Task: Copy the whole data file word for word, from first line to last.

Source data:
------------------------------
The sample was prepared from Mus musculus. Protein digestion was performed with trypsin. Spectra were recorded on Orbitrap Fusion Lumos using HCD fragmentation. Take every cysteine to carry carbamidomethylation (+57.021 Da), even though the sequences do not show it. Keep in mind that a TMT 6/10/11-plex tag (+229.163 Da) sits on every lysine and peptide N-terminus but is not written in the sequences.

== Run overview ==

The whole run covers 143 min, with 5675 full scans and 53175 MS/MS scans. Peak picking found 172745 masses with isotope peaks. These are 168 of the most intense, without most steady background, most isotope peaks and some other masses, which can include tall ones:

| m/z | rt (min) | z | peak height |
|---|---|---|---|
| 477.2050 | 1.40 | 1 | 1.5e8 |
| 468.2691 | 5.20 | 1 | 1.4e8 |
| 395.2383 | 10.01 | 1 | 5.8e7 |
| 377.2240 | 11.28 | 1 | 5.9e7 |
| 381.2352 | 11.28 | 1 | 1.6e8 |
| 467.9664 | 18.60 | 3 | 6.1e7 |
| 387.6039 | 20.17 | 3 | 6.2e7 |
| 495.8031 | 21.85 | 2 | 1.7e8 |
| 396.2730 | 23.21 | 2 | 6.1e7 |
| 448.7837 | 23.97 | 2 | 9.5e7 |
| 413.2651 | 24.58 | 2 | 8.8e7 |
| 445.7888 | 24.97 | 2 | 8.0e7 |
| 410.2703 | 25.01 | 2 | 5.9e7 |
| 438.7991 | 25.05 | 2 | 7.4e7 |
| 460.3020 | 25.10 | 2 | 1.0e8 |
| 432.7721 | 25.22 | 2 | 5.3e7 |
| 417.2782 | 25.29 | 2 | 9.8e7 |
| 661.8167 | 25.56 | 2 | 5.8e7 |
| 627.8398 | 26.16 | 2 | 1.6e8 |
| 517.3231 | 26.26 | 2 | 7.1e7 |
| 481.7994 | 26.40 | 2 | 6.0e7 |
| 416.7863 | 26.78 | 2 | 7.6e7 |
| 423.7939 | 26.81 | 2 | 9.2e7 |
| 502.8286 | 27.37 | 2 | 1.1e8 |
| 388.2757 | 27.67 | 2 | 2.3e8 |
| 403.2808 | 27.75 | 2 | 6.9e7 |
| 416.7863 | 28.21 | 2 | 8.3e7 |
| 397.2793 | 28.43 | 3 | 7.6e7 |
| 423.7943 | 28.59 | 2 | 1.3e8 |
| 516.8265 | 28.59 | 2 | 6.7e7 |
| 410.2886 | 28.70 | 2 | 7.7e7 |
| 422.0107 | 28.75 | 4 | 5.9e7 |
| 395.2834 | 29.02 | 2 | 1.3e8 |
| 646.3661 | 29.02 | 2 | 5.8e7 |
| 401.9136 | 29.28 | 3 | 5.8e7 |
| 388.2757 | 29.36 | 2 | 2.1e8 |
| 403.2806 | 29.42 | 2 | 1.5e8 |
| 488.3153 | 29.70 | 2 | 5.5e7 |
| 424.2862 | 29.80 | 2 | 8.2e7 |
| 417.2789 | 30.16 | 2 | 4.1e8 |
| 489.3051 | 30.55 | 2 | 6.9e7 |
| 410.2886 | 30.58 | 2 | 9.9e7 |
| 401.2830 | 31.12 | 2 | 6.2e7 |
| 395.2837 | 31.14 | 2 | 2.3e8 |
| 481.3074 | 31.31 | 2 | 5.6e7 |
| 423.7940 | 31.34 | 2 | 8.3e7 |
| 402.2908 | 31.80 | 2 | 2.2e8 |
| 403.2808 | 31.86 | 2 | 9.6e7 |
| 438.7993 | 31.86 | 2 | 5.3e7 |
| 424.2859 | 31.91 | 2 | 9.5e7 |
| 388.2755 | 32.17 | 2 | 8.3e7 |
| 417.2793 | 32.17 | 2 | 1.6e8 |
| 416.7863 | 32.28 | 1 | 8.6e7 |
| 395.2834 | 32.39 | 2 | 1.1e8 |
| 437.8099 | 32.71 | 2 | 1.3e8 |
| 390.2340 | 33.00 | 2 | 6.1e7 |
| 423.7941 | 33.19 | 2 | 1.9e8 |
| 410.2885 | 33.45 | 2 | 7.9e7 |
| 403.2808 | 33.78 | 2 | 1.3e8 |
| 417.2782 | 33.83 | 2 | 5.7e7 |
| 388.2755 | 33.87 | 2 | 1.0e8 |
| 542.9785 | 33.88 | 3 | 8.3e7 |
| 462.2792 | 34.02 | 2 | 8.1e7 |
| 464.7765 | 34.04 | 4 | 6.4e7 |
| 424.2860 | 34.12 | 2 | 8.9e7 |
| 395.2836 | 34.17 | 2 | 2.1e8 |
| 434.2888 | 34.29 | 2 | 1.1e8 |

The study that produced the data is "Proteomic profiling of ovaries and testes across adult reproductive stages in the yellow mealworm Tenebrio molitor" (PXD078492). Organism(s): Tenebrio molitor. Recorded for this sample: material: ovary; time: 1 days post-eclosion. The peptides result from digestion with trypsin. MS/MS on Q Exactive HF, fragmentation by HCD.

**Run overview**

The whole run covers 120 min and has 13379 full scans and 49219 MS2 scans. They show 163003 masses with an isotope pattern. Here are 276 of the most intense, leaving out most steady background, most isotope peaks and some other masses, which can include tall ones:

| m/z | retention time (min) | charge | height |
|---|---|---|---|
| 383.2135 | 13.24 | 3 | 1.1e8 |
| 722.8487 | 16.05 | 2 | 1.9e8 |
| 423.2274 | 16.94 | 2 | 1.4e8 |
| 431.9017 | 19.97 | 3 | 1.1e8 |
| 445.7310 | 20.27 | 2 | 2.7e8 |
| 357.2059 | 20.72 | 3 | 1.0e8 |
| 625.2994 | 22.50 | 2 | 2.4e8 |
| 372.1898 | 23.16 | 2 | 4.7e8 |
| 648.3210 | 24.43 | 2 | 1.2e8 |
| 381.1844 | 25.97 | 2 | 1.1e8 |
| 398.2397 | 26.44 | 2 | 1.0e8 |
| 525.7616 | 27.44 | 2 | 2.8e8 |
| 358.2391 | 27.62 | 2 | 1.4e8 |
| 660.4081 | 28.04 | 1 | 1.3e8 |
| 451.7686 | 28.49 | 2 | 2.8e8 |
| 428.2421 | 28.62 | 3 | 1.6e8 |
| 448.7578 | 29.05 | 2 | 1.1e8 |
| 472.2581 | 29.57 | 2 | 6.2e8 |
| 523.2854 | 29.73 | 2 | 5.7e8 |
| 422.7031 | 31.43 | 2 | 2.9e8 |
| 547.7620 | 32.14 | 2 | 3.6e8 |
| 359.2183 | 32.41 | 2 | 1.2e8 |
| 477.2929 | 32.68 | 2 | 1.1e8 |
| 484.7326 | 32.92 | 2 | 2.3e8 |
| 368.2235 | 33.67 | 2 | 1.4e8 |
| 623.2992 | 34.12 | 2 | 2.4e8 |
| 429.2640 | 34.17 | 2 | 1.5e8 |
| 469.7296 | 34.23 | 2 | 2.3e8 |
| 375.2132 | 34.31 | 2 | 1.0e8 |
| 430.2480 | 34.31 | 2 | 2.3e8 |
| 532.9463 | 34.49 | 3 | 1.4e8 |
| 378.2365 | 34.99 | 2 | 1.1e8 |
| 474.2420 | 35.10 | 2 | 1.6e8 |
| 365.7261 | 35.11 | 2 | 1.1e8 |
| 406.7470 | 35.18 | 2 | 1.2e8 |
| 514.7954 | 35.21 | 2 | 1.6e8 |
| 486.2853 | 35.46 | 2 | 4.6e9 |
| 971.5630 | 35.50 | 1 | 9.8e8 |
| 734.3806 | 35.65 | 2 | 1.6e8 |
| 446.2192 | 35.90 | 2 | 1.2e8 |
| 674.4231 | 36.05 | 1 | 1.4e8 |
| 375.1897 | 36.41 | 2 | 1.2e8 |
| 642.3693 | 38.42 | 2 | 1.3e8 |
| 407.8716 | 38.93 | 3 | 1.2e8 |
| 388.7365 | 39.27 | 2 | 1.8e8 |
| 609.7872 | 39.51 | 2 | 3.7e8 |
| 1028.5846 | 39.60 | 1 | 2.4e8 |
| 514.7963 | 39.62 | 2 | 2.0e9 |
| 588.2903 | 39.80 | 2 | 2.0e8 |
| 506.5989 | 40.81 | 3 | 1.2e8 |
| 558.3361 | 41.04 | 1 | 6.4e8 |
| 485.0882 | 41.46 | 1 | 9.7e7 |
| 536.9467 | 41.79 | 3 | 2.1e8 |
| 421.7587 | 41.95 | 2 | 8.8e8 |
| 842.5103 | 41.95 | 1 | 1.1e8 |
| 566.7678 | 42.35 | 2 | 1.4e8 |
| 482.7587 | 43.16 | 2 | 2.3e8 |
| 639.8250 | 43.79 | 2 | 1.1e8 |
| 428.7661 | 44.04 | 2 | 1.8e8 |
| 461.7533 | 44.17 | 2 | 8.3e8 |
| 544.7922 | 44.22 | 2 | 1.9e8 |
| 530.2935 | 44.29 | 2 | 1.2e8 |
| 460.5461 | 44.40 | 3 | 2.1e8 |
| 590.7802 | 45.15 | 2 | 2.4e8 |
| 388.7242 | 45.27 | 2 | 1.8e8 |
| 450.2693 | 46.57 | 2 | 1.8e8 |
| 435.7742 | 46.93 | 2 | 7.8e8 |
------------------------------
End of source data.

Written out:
The sample was prepared from Mus musculus. Protein digestion was performed with trypsin. Spectra were recorded on Orbitrap Fusion Lumos using HCD fragmentation. Take every cysteine to carry carbamidomethylation (+57.021 Da), even though the sequences do not show it. Keep in mind that a TMT 6/10/11-plex tag (+229.163 Da) sits on every lysine and peptide N-terminus but is not written in the sequences.

== Run overview ==

The whole run covers 143 min, with 5675 full scans and 53175 MS/MS scans. Peak picking found 172745 masses with isotope peaks. These are 168 of the most intense, without most steady background, most isotope peaks and some other masses, which can include tall ones:

| m/z | rt (min) | z | peak height |
|---|---|---|---|
| 477.2050 | 1.40 | 1 | 1.5e8 |
| 468.2691 | 5.20 | 1 | 1.4e8 |
| 395.2383 | 10.01 | 1 | 5.8e7 |
| 377.2240 | 11.28 | 1 | 5.9e7 |
| 381.2352 | 11.28 | 1 | 1.6e8 |
| 467.9664 | 18.60 | 3 | 6.1e7 |
| 387.6039 | 20.17 | 3 | 6.2e7 |
| 495.8031 | 21.85 | 2 | 1.7e8 |
| 396.2730 | 23.21 | 2 | 6.1e7 |
| 448.7837 | 23.97 | 2 | 9.5e7 |
| 413.2651 | 24.58 | 2 | 8.8e7 |
| 445.7888 | 24.97 | 2 | 8.0e7 |
| 410.2703 | 25.01 | 2 | 5.9e7 |
| 438.7991 | 25.05 | 2 | 7.4e7 |
| 460.3020 | 25.10 | 2 | 1.0e8 |
| 432.7721 | 25.22 | 2 | 5.3e7 |
| 417.2782 | 25.29 | 2 | 9.8e7 |
| 661.8167 | 25.56 | 2 | 5.8e7 |
| 627.8398 | 26.16 | 2 | 1.6e8 |
| 517.3231 | 26.26 | 2 | 7.1e7 |
| 481.7994 | 26.40 | 2 | 6.0e7 |
| 416.7863 | 26.78 | 2 | 7.6e7 |
| 423.7939 | 26.81 | 2 | 9.2e7 |
| 502.8286 | 27.37 | 2 | 1.1e8 |
| 388.2757 | 27.67 | 2 | 2.3e8 |
| 403.2808 | 27.75 | 2 | 6.9e7 |
| 416.7863 | 28.21 | 2 | 8.3e7 |
| 397.2793 | 28.43 | 3 | 7.6e7 |
| 423.7943 | 28.59 | 2 | 1.3e8 |
| 516.8265 | 28.59 | 2 | 6.7e7 |
| 410.2886 | 28.70 | 2 | 7.7e7 |
| 422.0107 | 28.75 | 4 | 5.9e7 |
| 395.2834 | 29.02 | 2 | 1.3e8 |
| 646.3661 | 29.02 | 2 | 5.8e7 |
| 401.9136 | 29.28 | 3 | 5.8e7 |
| 388.2757 | 29.36 | 2 | 2.1e8 |
| 403.2806 | 29.42 | 2 | 1.5e8 |
| 488.3153 | 29.70 | 2 | 5.5e7 |
| 424.2862 | 29.80 | 2 | 8.2e7 |
| 417.2789 | 30.16 | 2 | 4.1e8 |
| 489.3051 | 30.55 | 2 | 6.9e7 |
| 410.2886 | 30.58 | 2 | 9.9e7 |
| 401.2830 | 31.12 | 2 | 6.2e7 |
| 395.2837 | 31.14 | 2 | 2.3e8 |
| 481.3074 | 31.31 | 2 | 5.6e7 |
| 423.7940 | 31.34 | 2 | 8.3e7 |
| 402.2908 | 31.80 | 2 | 2.2e8 |
| 403.2808 | 31.86 | 2 | 9.6e7 |
| 438.7993 | 31.86 | 2 | 5.3e7 |
| 424.2859 | 31.91 | 2 | 9.5e7 |
| 388.2755 | 32.17 | 2 | 8.3e7 |
| 417.2793 | 32.17 | 2 | 1.6e8 |
| 416.7863 | 32.28 | 1 | 8.6e7 |
| 395.2834 | 32.39 | 2 | 1.1e8 |
| 437.8099 | 32.71 | 2 | 1.3e8 |
| 390.2340 | 33.00 | 2 | 6.1e7 |
| 423.7941 | 33.19 | 2 | 1.9e8 |
| 410.2885 | 33.45 | 2 | 7.9e7 |
| 403.2808 | 33.78 | 2 | 1.3e8 |
| 417.2782 | 33.83 | 2 | 5.7e7 |
| 388.2755 | 33.87 | 2 | 1.0e8 |
| 542.9785 | 33.88 | 3 | 8.3e7 |
| 462.2792 | 34.02 | 2 | 8.1e7 |
| 464.7765 | 34.04 | 4 | 6.4e7 |
| 424.2860 | 34.12 | 2 | 8.9e7 |
| 395.2836 | 34.17 | 2 | 2.1e8 |
| 434.2888 | 34.29 | 2 | 1.1e8 |

The study that produced the data is "Proteomic profiling of ovaries and testes across adult reproductive stages in the yellow mealworm Tenebrio molitor" (PXD078492). Organism(s): Tenebrio molitor. Recorded for this sample: material: ovary; time: 1 days post-eclosion. The peptides result from digestion with trypsin. MS/MS on Q Exactive HF, fragmentation by HCD.

**Run overview**

The whole run covers 120 min and has 13379 full scans and 49219 MS2 scans. They show 163003 masses with an isotope pattern. Here are 276 of the most intense, leaving out most steady background, most isotope peaks and some other masses, which can include tall ones:

| m/z | retention time (min) | charge | height |
|---|---|---|---|
| 383.2135 | 13.24 | 3 | 1.1e8 |
| 722.8487 | 16.05 | 2 | 1.9e8 |
| 423.2274 | 16.94 | 2 | 1.4e8 |
| 431.9017 | 19.97 | 3 | 1.1e8 |
| 445.7310 | 20.27 | 2 | 2.7e8 |
| 357.2059 | 20.72 | 3 | 1.0e8 |
| 625.2994 | 22.50 | 2 | 2.4e8 |
| 372.1898 | 23.16 | 2 | 4.7e8 |
| 648.3210 | 24.43 | 2 | 1.2e8 |
| 381.1844 | 25.97 | 2 | 1.1e8 |
| 398.2397 | 26.44 | 2 | 1.0e8 |
| 525.7616 | 27.44 | 2 | 2.8e8 |
| 358.2391 | 27.62 | 2 | 1.4e8 |
| 660.4081 | 28.04 | 1 | 1.3e8 |
| 451.7686 | 28.49 | 2 | 2.8e8 |
| 428.2421 | 28.62 | 3 | 1.6e8 |
| 448.7578 | 29.05 | 2 | 1.1e8 |
| 472.2581 | 29.57 | 2 | 6.2e8 |
| 523.2854 | 29.73 | 2 | 5.7e8 |
| 422.7031 | 31.43 | 2 | 2.9e8 |
| 547.7620 | 32.14 | 2 | 3.6e8 |
| 359.2183 | 32.41 | 2 | 1.2e8 |
| 477.2929 | 32.68 | 2 | 1.1e8 |
| 484.7326 | 32.92 | 2 | 2.3e8 |
| 368.2235 | 33.67 | 2 | 1.4e8 |
| 623.2992 | 34.12 | 2 | 2.4e8 |
| 429.2640 | 34.17 | 2 | 1.5e8 |
| 469.7296 | 34.23 | 2 | 2.3e8 |
| 375.2132 | 34.31 | 2 | 1.0e8 |
| 430.2480 | 34.31 | 2 | 2.3e8 |
| 532.9463 | 34.49 | 3 | 1.4e8 |
| 378.2365 | 34.99 | 2 | 1.1e8 |
| 474.2420 | 35.10 | 2 | 1.6e8 |
| 365.7261 | 35.11 | 2 | 1.1e8 |
| 406.7470 | 35.18 | 2 | 1.2e8 |
| 514.7954 | 35.21 | 2 | 1.6e8 |
| 486.2853 | 35.46 | 2 | 4.6e9 |
| 971.5630 | 35.50 | 1 | 9.8e8 |
| 734.3806 | 35.65 | 2 | 1.6e8 |
| 446.2192 | 35.90 | 2 | 1.2e8 |
| 674.4231 | 36.05 | 1 | 1.4e8 |
| 375.1897 | 36.41 | 2 | 1.2e8 |
| 642.3693 | 38.42 | 2 | 1.3e8 |
| 407.8716 | 38.93 | 3 | 1.2e8 |
| 388.7365 | 39.27 | 2 | 1.8e8 |
| 609.7872 | 39.51 | 2 | 3.7e8 |
| 1028.5846 | 39.60 | 1 | 2.4e8 |
| 514.7963 | 39.62 | 2 | 2.0e9 |
| 588.2903 | 39.80 | 2 | 2.0e8 |
| 506.5989 | 40.81 | 3 | 1.2e8 |
| 558.3361 | 41.04 | 1 | 6.4e8 |
| 485.0882 | 41.46 | 1 | 9.7e7 |
| 536.9467 | 41.79 | 3 | 2.1e8 |
| 421.7587 | 41.95 | 2 | 8.8e8 |
| 842.5103 | 41.95 | 1 | 1.1e8 |
| 566.7678 | 42.35 | 2 | 1.4e8 |
| 482.7587 | 43.16 | 2 | 2.3e8 |
| 639.8250 | 43.79 | 2 | 1.1e8 |
| 428.7661 | 44.04 | 2 | 1.8e8 |
| 461.7533 | 44.17 | 2 | 8.3e8 |
| 544.7922 | 44.22 | 2 | 1.9e8 |
| 530.2935 | 44.29 | 2 | 1.2e8 |
| 460.5461 | 44.40 | 3 | 2.1e8 |
| 590.7802 | 45.15 | 2 | 2.4e8 |
| 388.7242 | 45.27 | 2 | 1.8e8 |
| 450.2693 | 46.57 | 2 | 1.8e8 |
| 435.7742 | 46.93 | 2 | 7.8e8 |